Igabi Local Government Area (LGA) with headquarters at Turunku, is one of the 23 LGAs in Kaduna State, North-west geopolitical zone, Nigeria. It has a population of 557,624 and is sub-divided into five urban districts, which are, Afaka, Birnin-yero, Kwarau, Rigachikun and Rigasa, and seven rural districts namely, Fanshanu, Gwaraji, Igabi, Kerawa, Sabo-Birnin, Turunku, and Zangon Aya. The LGA is located 650 m above sea level, between latitude 10o 47/ 0// N and longitude 7o 46/ 0// E in the tropical Sahel to Sudan Savannah with annual rainfall varying from 1000–1500 mm and highest precipitation of 72% in August. The rainy season and period of high malaria transmission is usually from June to October. The annual mean temperature is 34oC. This can rise to 41oC at the peak of the dry season in April and drop to as low as 12oC in January during severe harmattan. The prevalence of malaria cases diagnosed microscopically among under-five children in Kaduna state is 36.7%  This study employed a cross-sectional design.
Study Design And Population
This was a part of a larger study that has been published and addressed the characteristics of women of child bearing age (WCBA) associated with Long-lasting insecticidal nets (LLIN) ownership and utilization . Moreover, the current analysis focused on rural - urban disparity in fever prevalence, mothers’ malaria knowledge, and associated factors with delayed care seeking for fever in U5 children. Mothers and their under-five children with at least 12 months of residence in the selected households in the community were included. Anyone with cognitive deficits, or any chronic and debilitating illness that hinders effective participation in an interview was excluded.
Sample Size Determination
Using the formula, n = z2pq/d2 at 95% confidence interval (1.96), the percentage for children with fever for whom advice or treatment was sought in North-Western Nigeria is 63.6%  with a confidence limit of +/- 5%, and a non-response rate of 10%. To adjust the required sample size for cluster sampling design, a correction factor of 1.5 design effect was used as a less heterogenous communities in this district was assumed. Therefore, the calculated minimum sample size was 615. However, a minimum sample size of 630 was used to accommodate the sample size for the WCBA study .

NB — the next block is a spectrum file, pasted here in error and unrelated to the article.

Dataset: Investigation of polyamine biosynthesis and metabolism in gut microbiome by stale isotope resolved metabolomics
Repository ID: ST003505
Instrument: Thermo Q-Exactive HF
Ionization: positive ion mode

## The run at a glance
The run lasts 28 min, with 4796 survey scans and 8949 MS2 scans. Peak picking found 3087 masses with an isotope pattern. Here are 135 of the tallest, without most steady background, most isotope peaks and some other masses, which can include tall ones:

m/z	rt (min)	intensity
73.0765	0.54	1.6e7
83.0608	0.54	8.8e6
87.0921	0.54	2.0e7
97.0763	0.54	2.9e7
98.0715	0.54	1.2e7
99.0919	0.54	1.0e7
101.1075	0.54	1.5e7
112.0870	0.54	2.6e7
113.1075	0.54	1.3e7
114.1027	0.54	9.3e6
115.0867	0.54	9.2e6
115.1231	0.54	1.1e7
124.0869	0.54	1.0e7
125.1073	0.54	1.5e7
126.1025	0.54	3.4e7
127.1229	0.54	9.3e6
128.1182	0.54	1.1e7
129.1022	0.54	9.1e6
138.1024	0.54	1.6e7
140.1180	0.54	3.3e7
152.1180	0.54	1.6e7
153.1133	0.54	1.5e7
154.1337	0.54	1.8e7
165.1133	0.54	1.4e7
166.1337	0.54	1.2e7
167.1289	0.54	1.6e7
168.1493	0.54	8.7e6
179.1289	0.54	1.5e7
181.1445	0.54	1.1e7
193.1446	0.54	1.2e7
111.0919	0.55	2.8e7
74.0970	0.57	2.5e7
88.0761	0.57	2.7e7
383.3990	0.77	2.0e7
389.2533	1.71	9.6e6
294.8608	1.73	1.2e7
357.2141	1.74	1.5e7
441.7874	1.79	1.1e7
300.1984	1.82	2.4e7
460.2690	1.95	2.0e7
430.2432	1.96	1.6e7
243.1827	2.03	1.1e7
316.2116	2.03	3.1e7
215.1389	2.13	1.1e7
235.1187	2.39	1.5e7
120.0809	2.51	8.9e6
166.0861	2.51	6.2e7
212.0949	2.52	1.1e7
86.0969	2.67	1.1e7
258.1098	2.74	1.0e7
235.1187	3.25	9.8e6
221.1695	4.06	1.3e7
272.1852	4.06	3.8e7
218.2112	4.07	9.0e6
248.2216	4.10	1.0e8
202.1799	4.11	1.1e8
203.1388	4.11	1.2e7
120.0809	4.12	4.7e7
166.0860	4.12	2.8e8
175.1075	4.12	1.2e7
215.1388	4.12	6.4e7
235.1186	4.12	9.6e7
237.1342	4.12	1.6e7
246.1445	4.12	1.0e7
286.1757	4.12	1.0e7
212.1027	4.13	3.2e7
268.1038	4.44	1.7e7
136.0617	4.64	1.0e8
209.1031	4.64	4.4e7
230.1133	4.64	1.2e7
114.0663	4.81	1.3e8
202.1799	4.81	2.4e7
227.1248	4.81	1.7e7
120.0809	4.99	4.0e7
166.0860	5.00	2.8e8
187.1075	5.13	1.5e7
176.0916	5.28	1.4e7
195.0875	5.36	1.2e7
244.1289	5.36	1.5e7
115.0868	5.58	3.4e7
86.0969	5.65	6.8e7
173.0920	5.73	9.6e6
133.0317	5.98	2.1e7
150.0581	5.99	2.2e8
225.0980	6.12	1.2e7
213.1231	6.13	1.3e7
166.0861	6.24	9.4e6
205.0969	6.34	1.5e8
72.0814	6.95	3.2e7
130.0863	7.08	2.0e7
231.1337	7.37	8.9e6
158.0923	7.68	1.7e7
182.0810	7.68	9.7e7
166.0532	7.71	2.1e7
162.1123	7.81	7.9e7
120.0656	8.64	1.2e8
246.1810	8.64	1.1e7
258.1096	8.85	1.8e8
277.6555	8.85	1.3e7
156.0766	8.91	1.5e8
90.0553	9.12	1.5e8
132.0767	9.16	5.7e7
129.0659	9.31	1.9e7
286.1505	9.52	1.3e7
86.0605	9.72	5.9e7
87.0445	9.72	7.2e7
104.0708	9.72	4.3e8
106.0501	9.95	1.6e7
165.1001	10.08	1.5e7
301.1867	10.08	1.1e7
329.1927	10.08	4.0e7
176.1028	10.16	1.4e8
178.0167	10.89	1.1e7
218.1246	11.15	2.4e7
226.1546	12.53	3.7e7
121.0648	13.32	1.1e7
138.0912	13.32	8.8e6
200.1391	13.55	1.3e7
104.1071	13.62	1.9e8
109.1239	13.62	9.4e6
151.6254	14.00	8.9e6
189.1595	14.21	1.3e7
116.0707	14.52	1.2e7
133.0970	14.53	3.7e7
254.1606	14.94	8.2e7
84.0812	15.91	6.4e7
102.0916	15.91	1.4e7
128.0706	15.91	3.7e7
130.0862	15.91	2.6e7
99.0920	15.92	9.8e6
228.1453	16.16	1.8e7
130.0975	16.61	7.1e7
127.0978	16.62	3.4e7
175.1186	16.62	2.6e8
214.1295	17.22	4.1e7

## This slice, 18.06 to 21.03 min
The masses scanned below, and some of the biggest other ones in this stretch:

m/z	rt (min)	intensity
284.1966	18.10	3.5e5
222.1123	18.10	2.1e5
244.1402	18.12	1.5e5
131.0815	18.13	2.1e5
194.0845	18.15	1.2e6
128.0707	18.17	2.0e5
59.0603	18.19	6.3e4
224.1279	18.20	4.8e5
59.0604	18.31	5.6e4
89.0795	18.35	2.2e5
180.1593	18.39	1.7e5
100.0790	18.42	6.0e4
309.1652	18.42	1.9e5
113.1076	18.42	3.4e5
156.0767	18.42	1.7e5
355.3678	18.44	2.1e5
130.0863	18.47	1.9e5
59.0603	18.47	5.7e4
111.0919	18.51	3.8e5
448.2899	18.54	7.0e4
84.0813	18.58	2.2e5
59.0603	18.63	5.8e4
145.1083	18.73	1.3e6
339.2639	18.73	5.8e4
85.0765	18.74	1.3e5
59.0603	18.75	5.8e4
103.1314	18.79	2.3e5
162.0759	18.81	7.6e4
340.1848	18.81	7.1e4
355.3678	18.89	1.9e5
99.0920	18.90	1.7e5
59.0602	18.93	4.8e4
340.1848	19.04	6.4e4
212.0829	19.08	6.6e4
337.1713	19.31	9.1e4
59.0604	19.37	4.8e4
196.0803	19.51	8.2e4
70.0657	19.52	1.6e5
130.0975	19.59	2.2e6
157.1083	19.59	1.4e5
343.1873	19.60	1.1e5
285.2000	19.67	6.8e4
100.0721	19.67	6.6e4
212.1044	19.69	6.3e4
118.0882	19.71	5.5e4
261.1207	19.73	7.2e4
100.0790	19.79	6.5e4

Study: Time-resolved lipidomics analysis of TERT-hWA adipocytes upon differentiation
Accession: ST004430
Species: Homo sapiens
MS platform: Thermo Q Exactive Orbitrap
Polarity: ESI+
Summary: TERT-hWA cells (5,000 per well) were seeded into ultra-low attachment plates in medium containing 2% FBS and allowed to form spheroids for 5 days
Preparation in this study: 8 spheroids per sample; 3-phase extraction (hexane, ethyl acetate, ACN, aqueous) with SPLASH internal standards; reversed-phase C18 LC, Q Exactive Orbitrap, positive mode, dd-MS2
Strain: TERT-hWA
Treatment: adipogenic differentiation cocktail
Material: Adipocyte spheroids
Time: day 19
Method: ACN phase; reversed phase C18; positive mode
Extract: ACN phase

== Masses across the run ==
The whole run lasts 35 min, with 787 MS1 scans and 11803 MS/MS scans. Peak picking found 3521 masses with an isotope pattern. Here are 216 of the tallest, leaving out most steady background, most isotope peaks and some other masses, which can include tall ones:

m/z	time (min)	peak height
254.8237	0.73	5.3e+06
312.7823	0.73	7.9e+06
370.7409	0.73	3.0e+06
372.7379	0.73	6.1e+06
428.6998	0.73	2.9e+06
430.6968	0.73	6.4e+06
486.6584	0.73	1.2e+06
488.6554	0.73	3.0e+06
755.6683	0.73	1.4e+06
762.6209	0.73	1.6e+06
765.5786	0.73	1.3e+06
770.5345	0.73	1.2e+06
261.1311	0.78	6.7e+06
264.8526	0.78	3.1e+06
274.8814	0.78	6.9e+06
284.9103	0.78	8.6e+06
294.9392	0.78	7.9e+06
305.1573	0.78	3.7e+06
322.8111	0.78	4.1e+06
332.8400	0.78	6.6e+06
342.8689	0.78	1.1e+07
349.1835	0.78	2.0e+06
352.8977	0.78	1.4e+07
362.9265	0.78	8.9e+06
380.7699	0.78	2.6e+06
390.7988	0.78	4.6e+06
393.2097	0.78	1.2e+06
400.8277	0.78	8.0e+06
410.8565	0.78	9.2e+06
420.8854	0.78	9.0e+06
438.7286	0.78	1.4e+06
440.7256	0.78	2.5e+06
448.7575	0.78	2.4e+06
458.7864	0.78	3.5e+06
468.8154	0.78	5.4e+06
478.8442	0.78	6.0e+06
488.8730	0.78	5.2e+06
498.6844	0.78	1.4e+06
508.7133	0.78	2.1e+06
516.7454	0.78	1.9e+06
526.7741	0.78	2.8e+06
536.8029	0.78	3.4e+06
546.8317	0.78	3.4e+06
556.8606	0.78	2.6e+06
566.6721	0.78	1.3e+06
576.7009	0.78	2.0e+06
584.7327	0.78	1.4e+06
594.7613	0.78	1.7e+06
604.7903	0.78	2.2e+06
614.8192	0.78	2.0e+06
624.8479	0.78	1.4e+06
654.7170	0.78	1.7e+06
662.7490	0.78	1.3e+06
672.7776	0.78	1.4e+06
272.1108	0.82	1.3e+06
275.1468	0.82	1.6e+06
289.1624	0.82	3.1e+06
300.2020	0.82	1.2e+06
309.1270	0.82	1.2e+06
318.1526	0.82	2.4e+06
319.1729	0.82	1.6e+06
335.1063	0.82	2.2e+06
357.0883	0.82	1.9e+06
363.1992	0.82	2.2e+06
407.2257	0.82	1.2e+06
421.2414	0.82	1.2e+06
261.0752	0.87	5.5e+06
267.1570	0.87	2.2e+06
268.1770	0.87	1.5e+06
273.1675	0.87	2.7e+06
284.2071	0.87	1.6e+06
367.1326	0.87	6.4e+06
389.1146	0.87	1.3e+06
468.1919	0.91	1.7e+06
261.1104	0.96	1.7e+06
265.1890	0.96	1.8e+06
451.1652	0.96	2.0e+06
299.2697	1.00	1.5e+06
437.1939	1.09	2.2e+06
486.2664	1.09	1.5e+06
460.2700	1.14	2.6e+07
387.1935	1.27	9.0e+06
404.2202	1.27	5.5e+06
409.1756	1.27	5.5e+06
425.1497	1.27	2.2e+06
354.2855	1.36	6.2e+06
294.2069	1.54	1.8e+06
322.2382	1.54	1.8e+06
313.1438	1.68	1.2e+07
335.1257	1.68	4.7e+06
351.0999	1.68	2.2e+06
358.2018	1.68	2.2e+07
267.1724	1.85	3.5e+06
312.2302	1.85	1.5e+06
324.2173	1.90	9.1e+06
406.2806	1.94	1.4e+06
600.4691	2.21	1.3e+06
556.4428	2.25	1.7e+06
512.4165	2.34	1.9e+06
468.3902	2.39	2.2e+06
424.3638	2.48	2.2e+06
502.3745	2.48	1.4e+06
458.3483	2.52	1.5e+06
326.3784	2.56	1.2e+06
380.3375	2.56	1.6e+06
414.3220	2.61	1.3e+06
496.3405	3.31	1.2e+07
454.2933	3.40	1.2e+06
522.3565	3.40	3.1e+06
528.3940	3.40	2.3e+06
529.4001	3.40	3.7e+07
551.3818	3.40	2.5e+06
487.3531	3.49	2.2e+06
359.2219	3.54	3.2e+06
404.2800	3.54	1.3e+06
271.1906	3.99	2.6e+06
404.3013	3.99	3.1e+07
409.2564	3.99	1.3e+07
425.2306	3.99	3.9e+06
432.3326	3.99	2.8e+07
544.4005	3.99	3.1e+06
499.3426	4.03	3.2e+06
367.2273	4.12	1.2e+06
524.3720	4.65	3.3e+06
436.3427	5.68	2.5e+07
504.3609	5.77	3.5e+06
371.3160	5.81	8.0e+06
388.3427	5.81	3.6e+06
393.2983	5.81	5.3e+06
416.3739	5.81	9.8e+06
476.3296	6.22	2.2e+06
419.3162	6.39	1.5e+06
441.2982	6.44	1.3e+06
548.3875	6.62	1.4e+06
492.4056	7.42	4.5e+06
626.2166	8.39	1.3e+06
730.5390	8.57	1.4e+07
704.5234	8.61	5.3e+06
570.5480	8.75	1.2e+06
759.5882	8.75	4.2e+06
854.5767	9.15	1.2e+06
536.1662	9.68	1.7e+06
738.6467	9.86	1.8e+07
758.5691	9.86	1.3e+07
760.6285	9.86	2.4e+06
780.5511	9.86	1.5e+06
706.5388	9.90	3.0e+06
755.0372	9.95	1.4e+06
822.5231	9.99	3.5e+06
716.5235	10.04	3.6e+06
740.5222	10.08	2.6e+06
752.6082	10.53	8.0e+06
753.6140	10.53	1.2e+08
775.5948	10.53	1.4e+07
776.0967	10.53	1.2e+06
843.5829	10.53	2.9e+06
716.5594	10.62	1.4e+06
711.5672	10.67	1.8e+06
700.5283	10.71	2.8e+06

Participants were selected using multi-stage sampling technique (Fig. 1).
The sampling technique has been described elsewhere . In Stage 1, Igabi LGA was stratified into rural and urban wards and ten wards were randomly selected. These included six rural wards - Fanshanu, Gwaraji, Igabi, Sabo-Birnin, Turunku, Zangon Aya and four urban wards - Afaka, Birnin-yero, Rigachikun, and Rigasa. For the selection of a cluster or village/settlement in stage 2, we used the household enumeration data generated by WHO/UNICEF during micro-planning for the mass long-lasting insecticidal nets (LLIN) campaign in these settlements as the sampling frame. With a sample size of 630, to improve the validity and precision of estimates and considering a wide community representation (population variance), using a probability proportional to size; 63 villages or clusters (i.e., 30 rural and 33 urban) were randomly selected with a cluster size of 10. Using the list of the households in each village/settlement generated during micro planning for mass LLIN distribution, ten households were systematically selected from each village/settlement at stage 3. One mother each was interviewed in a household. In a selected household with multiple eligible mothers of under-five children, one was randomly selected by the ballot and recruited into the study. The last childbirth order of the eligible mothers was recruited into the study and if the last child was a set of twins, one of the twins was randomly selected by balloting.